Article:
If you’ve been looking for nutrient-rich foods that are delicious too, you don’t need to look much further than the tomato. Tomatoes are packed with vitamin C, lycopene, potassium, vitamin K, and folate, and they’re so versatile in recipes and simple meals. You can practically always find tomatoes at the grocery store and local farmers’ markets. But there’s also something very satisfying (and surprisingly easy) about growing your own tomatoes at home.
Starting Tomato Seeds Indoors
Many people start growing tomatoes from seeds, which is best done indoors. Learn when the last frost date is in your area and plant the seeds inside about six weeks before that.
There are special mixes that are good for seed starting, while good containers to use can be anything with drainage holes. Seeds need a constantly warm temperature of around 70 to 75 degrees. Tomato seeds like plenty of sunshine, but you may want an LED grow light if your home doesn’t get a lot of natural light. While they’re in the indoor containers, keep the soil moist but not soaking wet. Also, rotate the plants regularly so they grow straight up rather than leaning towards the light.
Moving Plants into the Garden
After the last spring frost, it’s safe to move your indoor plants outside in the garden. Garden fabric will help protect the new seedlings, as well as row covers or plant covers just in case a surprise frost happens later. It typically only takes a couple months or less for tomatoes to be harvested once you move them into the garden.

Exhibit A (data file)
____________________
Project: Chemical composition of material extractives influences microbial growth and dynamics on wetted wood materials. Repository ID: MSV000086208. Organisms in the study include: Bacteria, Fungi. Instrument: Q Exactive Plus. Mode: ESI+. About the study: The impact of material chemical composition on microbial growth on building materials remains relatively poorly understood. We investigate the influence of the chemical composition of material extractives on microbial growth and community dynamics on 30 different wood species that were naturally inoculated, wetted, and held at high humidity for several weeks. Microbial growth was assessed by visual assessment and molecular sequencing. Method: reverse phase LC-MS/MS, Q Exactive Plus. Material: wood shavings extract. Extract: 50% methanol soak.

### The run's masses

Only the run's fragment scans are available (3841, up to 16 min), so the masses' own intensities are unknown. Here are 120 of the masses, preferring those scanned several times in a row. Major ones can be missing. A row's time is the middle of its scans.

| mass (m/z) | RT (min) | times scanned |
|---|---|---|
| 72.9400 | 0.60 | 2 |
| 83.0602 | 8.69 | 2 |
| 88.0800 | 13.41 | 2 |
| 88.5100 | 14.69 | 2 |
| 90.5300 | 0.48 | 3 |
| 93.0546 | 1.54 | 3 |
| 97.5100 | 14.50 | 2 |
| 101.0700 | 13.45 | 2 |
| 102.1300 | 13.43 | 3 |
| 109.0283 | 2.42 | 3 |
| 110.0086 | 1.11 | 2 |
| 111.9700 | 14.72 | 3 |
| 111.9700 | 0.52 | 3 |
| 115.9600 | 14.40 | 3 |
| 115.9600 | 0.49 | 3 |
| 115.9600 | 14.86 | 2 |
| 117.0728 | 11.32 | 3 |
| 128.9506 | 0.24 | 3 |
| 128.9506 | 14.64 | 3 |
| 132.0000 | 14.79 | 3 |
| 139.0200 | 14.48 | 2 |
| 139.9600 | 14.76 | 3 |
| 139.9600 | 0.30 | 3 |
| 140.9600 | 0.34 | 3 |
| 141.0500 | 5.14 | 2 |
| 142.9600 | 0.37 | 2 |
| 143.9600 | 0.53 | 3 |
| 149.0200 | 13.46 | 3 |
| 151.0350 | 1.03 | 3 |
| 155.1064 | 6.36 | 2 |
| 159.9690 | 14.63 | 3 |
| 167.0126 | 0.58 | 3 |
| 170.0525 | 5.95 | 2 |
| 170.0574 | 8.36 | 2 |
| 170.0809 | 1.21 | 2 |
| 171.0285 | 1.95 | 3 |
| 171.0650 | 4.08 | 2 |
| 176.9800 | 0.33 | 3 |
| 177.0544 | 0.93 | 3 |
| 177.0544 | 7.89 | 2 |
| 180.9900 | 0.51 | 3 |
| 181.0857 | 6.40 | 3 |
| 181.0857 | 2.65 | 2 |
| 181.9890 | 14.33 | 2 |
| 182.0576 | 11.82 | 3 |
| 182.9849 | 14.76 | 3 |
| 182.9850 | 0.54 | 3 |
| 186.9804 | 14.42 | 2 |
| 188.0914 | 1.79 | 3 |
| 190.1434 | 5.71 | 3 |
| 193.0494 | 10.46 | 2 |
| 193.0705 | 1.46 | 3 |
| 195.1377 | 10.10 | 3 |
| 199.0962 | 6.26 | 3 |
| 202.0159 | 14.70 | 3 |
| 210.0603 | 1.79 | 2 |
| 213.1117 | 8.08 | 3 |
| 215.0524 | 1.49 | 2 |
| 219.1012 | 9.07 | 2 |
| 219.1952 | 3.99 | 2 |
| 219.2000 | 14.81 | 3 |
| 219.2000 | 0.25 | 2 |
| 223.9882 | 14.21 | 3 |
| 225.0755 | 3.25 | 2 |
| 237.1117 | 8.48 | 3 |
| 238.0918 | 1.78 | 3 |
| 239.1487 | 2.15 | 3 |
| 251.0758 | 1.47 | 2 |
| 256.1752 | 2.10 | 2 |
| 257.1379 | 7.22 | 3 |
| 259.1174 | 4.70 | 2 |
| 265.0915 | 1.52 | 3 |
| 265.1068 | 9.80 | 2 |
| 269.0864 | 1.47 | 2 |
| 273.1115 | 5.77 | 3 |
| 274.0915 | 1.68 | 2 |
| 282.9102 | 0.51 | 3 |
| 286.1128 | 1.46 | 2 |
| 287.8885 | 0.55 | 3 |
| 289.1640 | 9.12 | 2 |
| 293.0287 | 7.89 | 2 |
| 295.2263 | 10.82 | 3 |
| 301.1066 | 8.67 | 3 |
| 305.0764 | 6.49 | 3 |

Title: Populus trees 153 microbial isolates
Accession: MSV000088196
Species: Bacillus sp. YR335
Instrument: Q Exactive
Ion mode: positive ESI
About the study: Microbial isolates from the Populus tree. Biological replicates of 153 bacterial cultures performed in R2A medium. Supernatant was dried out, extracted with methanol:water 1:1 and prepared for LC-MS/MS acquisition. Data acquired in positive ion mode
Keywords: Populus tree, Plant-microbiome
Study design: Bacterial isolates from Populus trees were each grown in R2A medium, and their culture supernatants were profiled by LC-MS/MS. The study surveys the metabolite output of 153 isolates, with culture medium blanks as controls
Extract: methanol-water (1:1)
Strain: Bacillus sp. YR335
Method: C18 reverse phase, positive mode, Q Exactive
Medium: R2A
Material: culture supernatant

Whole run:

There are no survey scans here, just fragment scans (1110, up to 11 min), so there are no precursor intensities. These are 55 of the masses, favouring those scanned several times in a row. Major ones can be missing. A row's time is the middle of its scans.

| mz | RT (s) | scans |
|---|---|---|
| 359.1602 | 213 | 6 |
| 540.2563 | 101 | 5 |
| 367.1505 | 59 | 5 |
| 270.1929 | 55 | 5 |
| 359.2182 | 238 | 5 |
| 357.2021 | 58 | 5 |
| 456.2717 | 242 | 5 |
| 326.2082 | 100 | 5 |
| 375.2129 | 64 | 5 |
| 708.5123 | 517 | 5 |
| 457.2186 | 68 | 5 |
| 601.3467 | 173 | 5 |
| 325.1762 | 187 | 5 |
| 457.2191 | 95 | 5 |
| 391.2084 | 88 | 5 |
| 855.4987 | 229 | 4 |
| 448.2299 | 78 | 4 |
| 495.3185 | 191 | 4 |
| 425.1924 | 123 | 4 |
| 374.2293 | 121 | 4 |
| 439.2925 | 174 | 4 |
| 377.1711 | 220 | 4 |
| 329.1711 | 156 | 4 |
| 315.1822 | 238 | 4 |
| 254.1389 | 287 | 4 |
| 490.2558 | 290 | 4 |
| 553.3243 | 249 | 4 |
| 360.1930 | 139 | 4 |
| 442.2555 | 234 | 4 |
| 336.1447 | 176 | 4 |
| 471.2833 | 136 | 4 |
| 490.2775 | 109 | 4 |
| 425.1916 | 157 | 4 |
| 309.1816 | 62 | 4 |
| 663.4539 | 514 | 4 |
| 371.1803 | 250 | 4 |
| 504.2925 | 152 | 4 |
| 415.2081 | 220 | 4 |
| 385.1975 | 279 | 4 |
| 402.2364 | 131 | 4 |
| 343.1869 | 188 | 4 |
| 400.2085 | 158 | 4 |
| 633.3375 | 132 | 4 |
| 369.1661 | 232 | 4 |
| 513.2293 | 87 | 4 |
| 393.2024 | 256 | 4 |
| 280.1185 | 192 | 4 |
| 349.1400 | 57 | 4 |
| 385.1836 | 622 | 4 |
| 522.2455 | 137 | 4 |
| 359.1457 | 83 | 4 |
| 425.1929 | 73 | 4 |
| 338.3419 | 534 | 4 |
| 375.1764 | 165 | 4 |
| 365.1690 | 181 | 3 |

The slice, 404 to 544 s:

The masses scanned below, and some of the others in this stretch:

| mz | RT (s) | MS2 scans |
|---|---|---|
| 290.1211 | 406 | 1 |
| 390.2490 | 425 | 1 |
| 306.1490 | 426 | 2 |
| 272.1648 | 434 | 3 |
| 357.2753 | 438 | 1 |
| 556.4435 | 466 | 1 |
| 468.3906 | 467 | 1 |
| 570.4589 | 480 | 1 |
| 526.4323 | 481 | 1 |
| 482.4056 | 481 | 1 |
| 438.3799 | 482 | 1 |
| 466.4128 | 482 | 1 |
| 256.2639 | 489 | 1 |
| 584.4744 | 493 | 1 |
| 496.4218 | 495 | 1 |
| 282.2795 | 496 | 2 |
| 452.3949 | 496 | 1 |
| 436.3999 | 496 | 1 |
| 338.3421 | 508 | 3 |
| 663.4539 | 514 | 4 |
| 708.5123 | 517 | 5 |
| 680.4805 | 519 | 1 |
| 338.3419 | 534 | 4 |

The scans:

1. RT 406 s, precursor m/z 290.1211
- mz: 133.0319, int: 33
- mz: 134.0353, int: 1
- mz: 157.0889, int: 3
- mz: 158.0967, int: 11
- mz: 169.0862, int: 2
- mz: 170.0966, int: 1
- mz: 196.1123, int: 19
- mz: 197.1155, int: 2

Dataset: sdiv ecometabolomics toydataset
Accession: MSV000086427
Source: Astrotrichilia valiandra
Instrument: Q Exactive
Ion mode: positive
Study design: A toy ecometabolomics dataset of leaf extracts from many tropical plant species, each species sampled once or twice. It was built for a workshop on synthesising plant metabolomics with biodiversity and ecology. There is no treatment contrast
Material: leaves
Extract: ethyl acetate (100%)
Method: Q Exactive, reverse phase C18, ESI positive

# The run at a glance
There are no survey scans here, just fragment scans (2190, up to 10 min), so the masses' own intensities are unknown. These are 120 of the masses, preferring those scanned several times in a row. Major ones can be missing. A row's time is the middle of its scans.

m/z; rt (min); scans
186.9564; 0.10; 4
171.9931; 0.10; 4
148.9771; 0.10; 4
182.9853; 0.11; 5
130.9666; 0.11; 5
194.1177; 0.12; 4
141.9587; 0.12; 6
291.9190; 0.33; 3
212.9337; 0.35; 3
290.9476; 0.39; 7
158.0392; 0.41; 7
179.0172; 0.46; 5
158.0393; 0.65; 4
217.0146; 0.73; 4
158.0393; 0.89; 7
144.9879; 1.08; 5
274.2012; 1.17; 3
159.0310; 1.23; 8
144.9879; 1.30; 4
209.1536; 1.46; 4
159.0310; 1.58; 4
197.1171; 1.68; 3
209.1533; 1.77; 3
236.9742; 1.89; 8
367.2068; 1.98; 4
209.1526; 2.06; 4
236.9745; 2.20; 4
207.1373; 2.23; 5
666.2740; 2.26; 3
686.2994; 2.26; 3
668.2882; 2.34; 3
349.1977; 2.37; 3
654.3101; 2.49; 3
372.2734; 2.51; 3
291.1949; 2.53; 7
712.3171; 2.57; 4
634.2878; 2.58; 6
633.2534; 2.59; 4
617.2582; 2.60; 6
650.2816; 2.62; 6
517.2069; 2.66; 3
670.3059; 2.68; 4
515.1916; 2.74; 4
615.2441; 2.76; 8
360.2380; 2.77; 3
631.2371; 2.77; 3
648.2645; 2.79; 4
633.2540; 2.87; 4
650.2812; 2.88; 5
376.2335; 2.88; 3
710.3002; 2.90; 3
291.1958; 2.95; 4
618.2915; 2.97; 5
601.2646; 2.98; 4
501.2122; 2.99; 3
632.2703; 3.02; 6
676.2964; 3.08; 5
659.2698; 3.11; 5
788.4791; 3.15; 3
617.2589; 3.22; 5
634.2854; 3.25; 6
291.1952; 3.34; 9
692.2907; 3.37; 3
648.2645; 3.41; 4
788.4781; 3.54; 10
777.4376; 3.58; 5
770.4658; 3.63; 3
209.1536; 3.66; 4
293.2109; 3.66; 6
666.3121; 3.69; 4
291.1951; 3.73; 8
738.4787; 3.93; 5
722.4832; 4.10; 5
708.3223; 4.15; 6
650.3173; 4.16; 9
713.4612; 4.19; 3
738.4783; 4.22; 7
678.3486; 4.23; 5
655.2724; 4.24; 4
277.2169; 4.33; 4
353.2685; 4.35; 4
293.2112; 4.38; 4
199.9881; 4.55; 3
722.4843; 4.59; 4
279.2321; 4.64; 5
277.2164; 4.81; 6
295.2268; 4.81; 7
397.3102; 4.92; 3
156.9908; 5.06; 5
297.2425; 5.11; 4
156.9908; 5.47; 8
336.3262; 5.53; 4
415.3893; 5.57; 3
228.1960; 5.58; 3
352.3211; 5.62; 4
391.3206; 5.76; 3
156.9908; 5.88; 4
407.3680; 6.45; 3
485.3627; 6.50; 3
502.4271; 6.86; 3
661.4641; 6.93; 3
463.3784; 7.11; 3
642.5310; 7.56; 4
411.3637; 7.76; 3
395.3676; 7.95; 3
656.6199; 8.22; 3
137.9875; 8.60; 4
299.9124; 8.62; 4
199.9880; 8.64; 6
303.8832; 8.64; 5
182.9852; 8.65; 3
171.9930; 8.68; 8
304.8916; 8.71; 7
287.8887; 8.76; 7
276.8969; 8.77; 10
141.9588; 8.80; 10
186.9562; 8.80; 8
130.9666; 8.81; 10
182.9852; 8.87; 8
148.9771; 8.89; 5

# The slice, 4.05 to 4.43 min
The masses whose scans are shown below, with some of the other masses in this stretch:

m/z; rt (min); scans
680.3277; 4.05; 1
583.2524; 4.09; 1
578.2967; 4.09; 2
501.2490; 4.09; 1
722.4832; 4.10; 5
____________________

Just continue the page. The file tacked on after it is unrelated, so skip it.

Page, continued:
Harvesting Tomato Plants
It’s a good idea to wait until tomato plants fully ripen before picking them because the flavors improve and get more complex with time. Once you pick them, keep the tomatoes at room temperature because anything under 55 degrees can cause them to become less flavorful. However, you can also freeze, can, and dry tomatoes for future use if you have enough to enjoy both now and later.
Avoiding Problems with Tomato Growing
Some varieties of tomatoes are more heat tolerant than others, so choose a hearty type if you live somewhere where temperatures often exceed 90 degrees. It’s important to maintain even soil moisture for your plants to prevent rot and overcome drought conditions.
The best fertilizer for tomato plants is pure fish. So, to give your tomatoes the best opportunities to grow and keep chemicals out of your homegrown food, use Seagate’s Fish Fertilizer and Seaweed & Fish SoilTabs for your tomato plants. You’ll also want to inspect your plants regularly for any pests or disease so you can address those issues early with organic pesticides and fungicides. Make sure your plants always get plenty of light as they grow throughout the season too.
Have you grown tomato plants at your home? Share your experience with us in the comment section below!